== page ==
During the two years that Manoj Kumar was at the helm of Delhi Transport Corporation (DTC), he was on a mission. He wanted the passengers boarding his buses to move more comfortably and efficiently throughout Delhi.
About 3.53 million people ride a DTC bus every day. It was a big call and a particularly ambitious one considering that even Manoj admitted his fleet was not at its best.
While the government-owned DTC is the main public transport operator in Delhi – it operates about 3,700 buses, more than half of the 6,200 buses covering Delhi routes – many of its buses had extreme signs of wear and tear, with a large number completely out of service due to a constant need for maintenance.
“When I took over the role in 2018, I saw the fleet was very old and deficient,” Manoj said earlier this year, while still in the role. “We were desperately in need of new buses, so every effort has been made to achieve that and procure new buses, something that hadn’t been done for eight years.
“The game plan is to keep upgrading our fleet, retire old buses and buy new buses equipped with the latest technology. We also want to create an overall better environment for our passengers. With that in mind, we plan to upgrade our bus shelters, stations, terminals and toilet facilities.
“The possibility of vertically stacking parked buses is also being considered. This will create more parking space in the centre of the city, rather than parking our buses far away and accruing dead mileage back and forth into Delhi.”
In response to COVID-19 and India being put into lockdown at the end of March, only those involved in providing essential services were allowed to travel on DTC buses, which meant only half were travelling their usual routes.
Manoj, who is from the Indian Administrative Service, made impressive inroads into his quest to upgrade the fleet during his posting in DTC. In just two years he was successful in implementing changes to not only replenish old buses but also have them replaced by electric models.
Two types of buses operate throughout India – low-floor buses and standard-floor buses. The former has the advantage of being accessible from the pavement with just a single step, while the latter requires a few steps to board.
Traditionally under the Cluster Scheme of Delhi Integrated Multi-Modal System (DIMTS), only standard-floor buses were run, however, last year DTC made the decision to buy 1,000 low-floor air-conditioned buses to augment its fleet.
The new low-floor buses are equipped with fire detection systems, remote monitoring systems and wheelchair ramps for the convenience of passengers with disabilities. Further, these buses will also have provisions for CCTV cameras, panic buttons and GPS systems to ensure the safety of female passengers.
DTC has operated since 1948 and while switching its entire fleet to the more eco-friendly CNG between 2000 and 2003, the corporation wants to progress its environmental stance in the hope of acquiring 1,000 electric buses under the FAME (Faster Adoption and Manufacturing of Hybrid & Electric Vehicles) scheme.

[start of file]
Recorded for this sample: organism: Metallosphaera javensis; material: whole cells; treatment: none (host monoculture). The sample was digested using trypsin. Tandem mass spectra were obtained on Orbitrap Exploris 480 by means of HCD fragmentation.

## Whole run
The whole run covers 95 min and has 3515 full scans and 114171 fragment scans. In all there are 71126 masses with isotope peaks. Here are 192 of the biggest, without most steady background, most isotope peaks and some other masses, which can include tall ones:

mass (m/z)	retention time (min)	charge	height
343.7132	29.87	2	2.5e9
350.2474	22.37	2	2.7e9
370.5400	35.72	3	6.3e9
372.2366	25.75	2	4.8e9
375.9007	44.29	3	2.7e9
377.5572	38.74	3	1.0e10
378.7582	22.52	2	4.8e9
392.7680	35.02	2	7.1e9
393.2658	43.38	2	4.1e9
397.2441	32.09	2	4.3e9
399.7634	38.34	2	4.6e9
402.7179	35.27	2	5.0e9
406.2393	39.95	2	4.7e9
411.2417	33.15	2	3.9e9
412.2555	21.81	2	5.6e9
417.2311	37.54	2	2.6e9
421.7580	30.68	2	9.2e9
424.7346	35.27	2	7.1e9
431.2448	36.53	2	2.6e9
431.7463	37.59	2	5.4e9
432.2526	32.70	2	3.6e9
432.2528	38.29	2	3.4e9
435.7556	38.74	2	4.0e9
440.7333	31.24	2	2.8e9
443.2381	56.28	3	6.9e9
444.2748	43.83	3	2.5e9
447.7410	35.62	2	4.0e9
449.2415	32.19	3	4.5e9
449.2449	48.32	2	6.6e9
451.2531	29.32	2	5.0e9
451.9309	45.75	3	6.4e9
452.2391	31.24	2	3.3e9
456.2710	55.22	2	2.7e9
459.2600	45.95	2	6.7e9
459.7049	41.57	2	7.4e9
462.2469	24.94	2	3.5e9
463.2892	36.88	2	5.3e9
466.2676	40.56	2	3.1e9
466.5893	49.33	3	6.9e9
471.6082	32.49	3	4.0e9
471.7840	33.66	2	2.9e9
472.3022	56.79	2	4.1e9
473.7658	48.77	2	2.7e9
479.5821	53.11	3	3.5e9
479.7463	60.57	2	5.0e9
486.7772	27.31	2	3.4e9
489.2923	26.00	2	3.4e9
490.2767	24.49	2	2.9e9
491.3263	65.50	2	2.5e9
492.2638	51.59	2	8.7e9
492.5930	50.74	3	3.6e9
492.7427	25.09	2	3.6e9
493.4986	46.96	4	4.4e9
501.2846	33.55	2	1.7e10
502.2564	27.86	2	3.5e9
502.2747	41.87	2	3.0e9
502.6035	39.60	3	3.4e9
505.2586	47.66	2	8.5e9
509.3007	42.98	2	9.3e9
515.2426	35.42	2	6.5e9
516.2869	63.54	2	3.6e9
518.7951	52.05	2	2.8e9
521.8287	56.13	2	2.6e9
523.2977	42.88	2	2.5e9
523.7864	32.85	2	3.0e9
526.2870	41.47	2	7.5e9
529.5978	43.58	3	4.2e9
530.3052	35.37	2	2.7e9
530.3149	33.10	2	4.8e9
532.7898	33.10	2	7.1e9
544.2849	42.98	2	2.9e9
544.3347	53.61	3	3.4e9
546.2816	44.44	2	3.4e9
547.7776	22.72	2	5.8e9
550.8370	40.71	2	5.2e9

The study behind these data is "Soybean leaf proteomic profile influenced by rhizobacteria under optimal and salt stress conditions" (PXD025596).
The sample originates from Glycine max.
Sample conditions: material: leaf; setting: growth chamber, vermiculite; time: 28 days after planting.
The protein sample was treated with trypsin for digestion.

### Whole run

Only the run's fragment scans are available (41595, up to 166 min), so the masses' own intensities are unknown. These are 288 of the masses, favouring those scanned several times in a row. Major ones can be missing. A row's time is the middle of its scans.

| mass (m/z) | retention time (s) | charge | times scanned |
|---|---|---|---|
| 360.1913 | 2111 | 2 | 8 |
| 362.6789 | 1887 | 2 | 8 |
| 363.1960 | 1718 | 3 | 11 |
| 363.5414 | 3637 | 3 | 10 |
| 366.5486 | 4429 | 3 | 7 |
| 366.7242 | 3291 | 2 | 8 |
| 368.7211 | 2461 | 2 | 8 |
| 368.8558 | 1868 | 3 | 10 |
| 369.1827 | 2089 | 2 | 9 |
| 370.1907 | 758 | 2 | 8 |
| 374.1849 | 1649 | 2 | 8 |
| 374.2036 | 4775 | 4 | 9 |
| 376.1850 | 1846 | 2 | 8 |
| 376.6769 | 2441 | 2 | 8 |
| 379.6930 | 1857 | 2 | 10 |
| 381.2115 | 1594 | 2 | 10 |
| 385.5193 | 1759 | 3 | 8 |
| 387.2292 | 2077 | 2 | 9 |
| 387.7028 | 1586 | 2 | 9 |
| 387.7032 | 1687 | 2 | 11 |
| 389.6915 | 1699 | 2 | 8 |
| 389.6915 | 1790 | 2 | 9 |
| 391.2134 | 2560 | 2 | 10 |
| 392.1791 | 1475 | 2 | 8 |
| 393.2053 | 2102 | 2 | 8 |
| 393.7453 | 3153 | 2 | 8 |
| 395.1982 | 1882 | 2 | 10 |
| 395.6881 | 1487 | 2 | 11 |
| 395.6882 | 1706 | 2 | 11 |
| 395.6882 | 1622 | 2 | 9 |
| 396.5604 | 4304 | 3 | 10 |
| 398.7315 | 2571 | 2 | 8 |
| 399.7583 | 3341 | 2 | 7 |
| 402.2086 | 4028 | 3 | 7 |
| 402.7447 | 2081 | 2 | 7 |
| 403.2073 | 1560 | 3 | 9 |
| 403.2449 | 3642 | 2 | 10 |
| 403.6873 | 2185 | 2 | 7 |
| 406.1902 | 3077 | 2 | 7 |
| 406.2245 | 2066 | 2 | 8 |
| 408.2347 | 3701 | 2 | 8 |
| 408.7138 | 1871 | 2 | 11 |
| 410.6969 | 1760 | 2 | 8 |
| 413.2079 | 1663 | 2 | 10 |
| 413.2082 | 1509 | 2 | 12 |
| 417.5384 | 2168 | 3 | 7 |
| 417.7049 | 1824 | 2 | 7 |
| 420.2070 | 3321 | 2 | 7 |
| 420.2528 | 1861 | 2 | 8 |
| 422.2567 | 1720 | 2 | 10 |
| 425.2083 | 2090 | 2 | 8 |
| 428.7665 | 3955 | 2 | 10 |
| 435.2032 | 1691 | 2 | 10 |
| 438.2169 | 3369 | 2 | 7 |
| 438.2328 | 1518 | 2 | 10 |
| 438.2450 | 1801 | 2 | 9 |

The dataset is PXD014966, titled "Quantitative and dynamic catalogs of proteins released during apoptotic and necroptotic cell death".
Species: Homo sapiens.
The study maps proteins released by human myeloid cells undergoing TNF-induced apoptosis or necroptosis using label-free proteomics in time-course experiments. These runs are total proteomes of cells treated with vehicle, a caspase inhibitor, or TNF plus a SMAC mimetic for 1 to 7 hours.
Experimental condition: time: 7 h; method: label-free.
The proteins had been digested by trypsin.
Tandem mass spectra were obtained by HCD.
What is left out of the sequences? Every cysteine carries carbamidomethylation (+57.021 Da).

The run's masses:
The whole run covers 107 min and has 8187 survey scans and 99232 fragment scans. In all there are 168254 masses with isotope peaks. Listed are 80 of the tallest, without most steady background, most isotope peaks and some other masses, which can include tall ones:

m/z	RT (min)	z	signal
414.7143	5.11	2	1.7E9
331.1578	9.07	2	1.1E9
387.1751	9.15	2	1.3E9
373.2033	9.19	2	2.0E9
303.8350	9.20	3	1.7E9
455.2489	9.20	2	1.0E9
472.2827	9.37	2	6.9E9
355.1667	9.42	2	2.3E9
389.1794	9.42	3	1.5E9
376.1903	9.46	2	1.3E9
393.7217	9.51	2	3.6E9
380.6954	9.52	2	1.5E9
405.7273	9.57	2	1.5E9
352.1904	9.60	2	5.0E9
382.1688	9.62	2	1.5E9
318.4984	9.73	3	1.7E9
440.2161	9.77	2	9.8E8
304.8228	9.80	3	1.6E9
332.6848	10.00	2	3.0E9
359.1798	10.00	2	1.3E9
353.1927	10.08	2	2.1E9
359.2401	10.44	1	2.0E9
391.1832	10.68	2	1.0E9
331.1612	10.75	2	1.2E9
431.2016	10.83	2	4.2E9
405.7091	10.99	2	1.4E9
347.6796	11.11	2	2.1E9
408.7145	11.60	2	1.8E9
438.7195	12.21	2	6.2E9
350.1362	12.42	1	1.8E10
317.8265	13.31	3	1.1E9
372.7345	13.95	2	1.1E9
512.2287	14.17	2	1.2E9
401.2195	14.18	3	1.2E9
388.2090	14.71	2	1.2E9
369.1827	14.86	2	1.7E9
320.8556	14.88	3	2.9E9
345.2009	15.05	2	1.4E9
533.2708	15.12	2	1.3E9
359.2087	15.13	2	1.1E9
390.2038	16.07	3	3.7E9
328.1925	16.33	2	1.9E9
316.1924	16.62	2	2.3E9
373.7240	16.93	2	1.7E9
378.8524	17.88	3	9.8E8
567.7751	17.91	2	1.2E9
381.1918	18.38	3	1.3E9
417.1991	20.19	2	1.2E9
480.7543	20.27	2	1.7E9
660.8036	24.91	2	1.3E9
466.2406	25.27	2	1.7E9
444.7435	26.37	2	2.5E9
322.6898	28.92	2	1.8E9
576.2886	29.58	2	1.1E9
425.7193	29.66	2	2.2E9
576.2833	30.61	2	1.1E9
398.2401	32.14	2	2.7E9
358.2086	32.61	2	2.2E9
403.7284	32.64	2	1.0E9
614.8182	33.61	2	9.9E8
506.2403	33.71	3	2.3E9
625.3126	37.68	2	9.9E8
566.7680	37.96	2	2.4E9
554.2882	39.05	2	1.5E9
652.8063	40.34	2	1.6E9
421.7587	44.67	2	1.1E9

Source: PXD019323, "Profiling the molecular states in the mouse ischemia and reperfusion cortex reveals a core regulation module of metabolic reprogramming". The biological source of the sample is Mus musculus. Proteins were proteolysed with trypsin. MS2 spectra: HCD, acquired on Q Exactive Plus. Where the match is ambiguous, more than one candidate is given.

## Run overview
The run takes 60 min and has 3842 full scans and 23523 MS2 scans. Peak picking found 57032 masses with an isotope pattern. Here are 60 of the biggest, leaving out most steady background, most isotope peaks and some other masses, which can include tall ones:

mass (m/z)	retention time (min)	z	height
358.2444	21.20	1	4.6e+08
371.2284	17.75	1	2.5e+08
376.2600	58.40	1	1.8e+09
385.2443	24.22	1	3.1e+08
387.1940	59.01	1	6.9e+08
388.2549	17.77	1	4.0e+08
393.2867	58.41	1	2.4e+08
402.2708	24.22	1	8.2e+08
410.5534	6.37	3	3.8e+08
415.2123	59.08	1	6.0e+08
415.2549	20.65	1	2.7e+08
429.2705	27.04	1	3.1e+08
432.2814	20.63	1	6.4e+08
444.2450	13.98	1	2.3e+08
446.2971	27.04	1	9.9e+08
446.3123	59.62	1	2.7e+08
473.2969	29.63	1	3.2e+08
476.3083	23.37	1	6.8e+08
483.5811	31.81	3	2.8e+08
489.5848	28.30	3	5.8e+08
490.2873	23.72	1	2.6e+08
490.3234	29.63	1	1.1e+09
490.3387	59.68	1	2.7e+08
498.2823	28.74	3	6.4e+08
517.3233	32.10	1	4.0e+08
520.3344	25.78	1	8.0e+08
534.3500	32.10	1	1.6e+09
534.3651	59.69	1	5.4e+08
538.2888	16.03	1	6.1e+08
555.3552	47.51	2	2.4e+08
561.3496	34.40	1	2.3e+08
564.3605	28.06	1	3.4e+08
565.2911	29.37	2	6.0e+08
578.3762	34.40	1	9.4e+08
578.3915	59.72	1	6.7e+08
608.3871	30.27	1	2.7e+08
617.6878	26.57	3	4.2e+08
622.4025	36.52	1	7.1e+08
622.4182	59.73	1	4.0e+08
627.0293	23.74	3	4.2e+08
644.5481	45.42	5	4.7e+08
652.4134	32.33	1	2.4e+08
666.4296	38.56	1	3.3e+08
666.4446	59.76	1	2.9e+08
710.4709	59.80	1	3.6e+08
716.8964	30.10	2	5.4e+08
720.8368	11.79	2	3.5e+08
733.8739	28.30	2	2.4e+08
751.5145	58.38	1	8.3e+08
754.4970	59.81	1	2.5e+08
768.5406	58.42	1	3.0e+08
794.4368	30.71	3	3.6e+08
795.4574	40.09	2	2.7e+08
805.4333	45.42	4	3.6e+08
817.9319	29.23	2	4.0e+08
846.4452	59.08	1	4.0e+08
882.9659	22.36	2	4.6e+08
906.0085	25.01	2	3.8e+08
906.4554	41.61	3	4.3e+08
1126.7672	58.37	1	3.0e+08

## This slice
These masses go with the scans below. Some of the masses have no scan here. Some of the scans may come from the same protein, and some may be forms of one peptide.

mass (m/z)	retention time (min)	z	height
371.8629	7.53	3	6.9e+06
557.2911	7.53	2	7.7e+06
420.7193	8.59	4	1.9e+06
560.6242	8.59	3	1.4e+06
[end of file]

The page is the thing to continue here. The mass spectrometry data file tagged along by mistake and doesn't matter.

Launched throughout India in 2015, the scheme is part of the government subsidised NEMMP 2020 (National Electric Mobility Mission Plan), which promotes manufacturing of electric and hybrid vehicle technology and its growth.
As part of the scheme’s second phase, DTC has been allocated 300 buses to trial with expectations for them to hit streets by early next year.
Under the Electric Vehicle Policy 2018, the government is hoping a quarter of its fleet will comprise e-vehicles by 2023.
“This enables faster adaptation to electrical vehicles and is a scheme to encourage more and more transport undertakings from transition to environment-friendly electric buses,” Manoj said.
“Having had the unique experience of using compressed natural gas for the past decade, making forays into electric buses is a natural progression for us. While we applied for 1,000 buses, we have only been allocated 300, but it’s a step in the right direction.”
While Manoj was inspired by DTC’s plans for the future, he was under no illusions as to the enormity of the project. He wasn’t so much perturbed by the cost – “finances are not an issue” – as he was by the detail of providing a better service to DTC passengers.
For him, the biggest challenge was to change the mindset of his 26,000-plus employees, teaching them customer service and how to use new technology. Manoj also admitted that he was indebted to his major longstanding partners, Tata Motors and Ashok Leyland, which have provided and maintained DTC buses for more than a decade.
He said the relationship with the companies had been perfected over the years, describing it as a partnership reliant on reputation.
“They were the guys who supplied the equipment and buses, way back in 2009 and 2010, and they have maintained them ever since. We have a day in, day out relationship with them and of course it’s a huge advantage having the original manufacturer maintaining the bus with genuine parts coming from their factories.
“You can’t have more credible partners than Tata Motors and Ashok Leyland,” he says.“Working together, we want to give our customers a more friendly, more assured, efficient transport service.”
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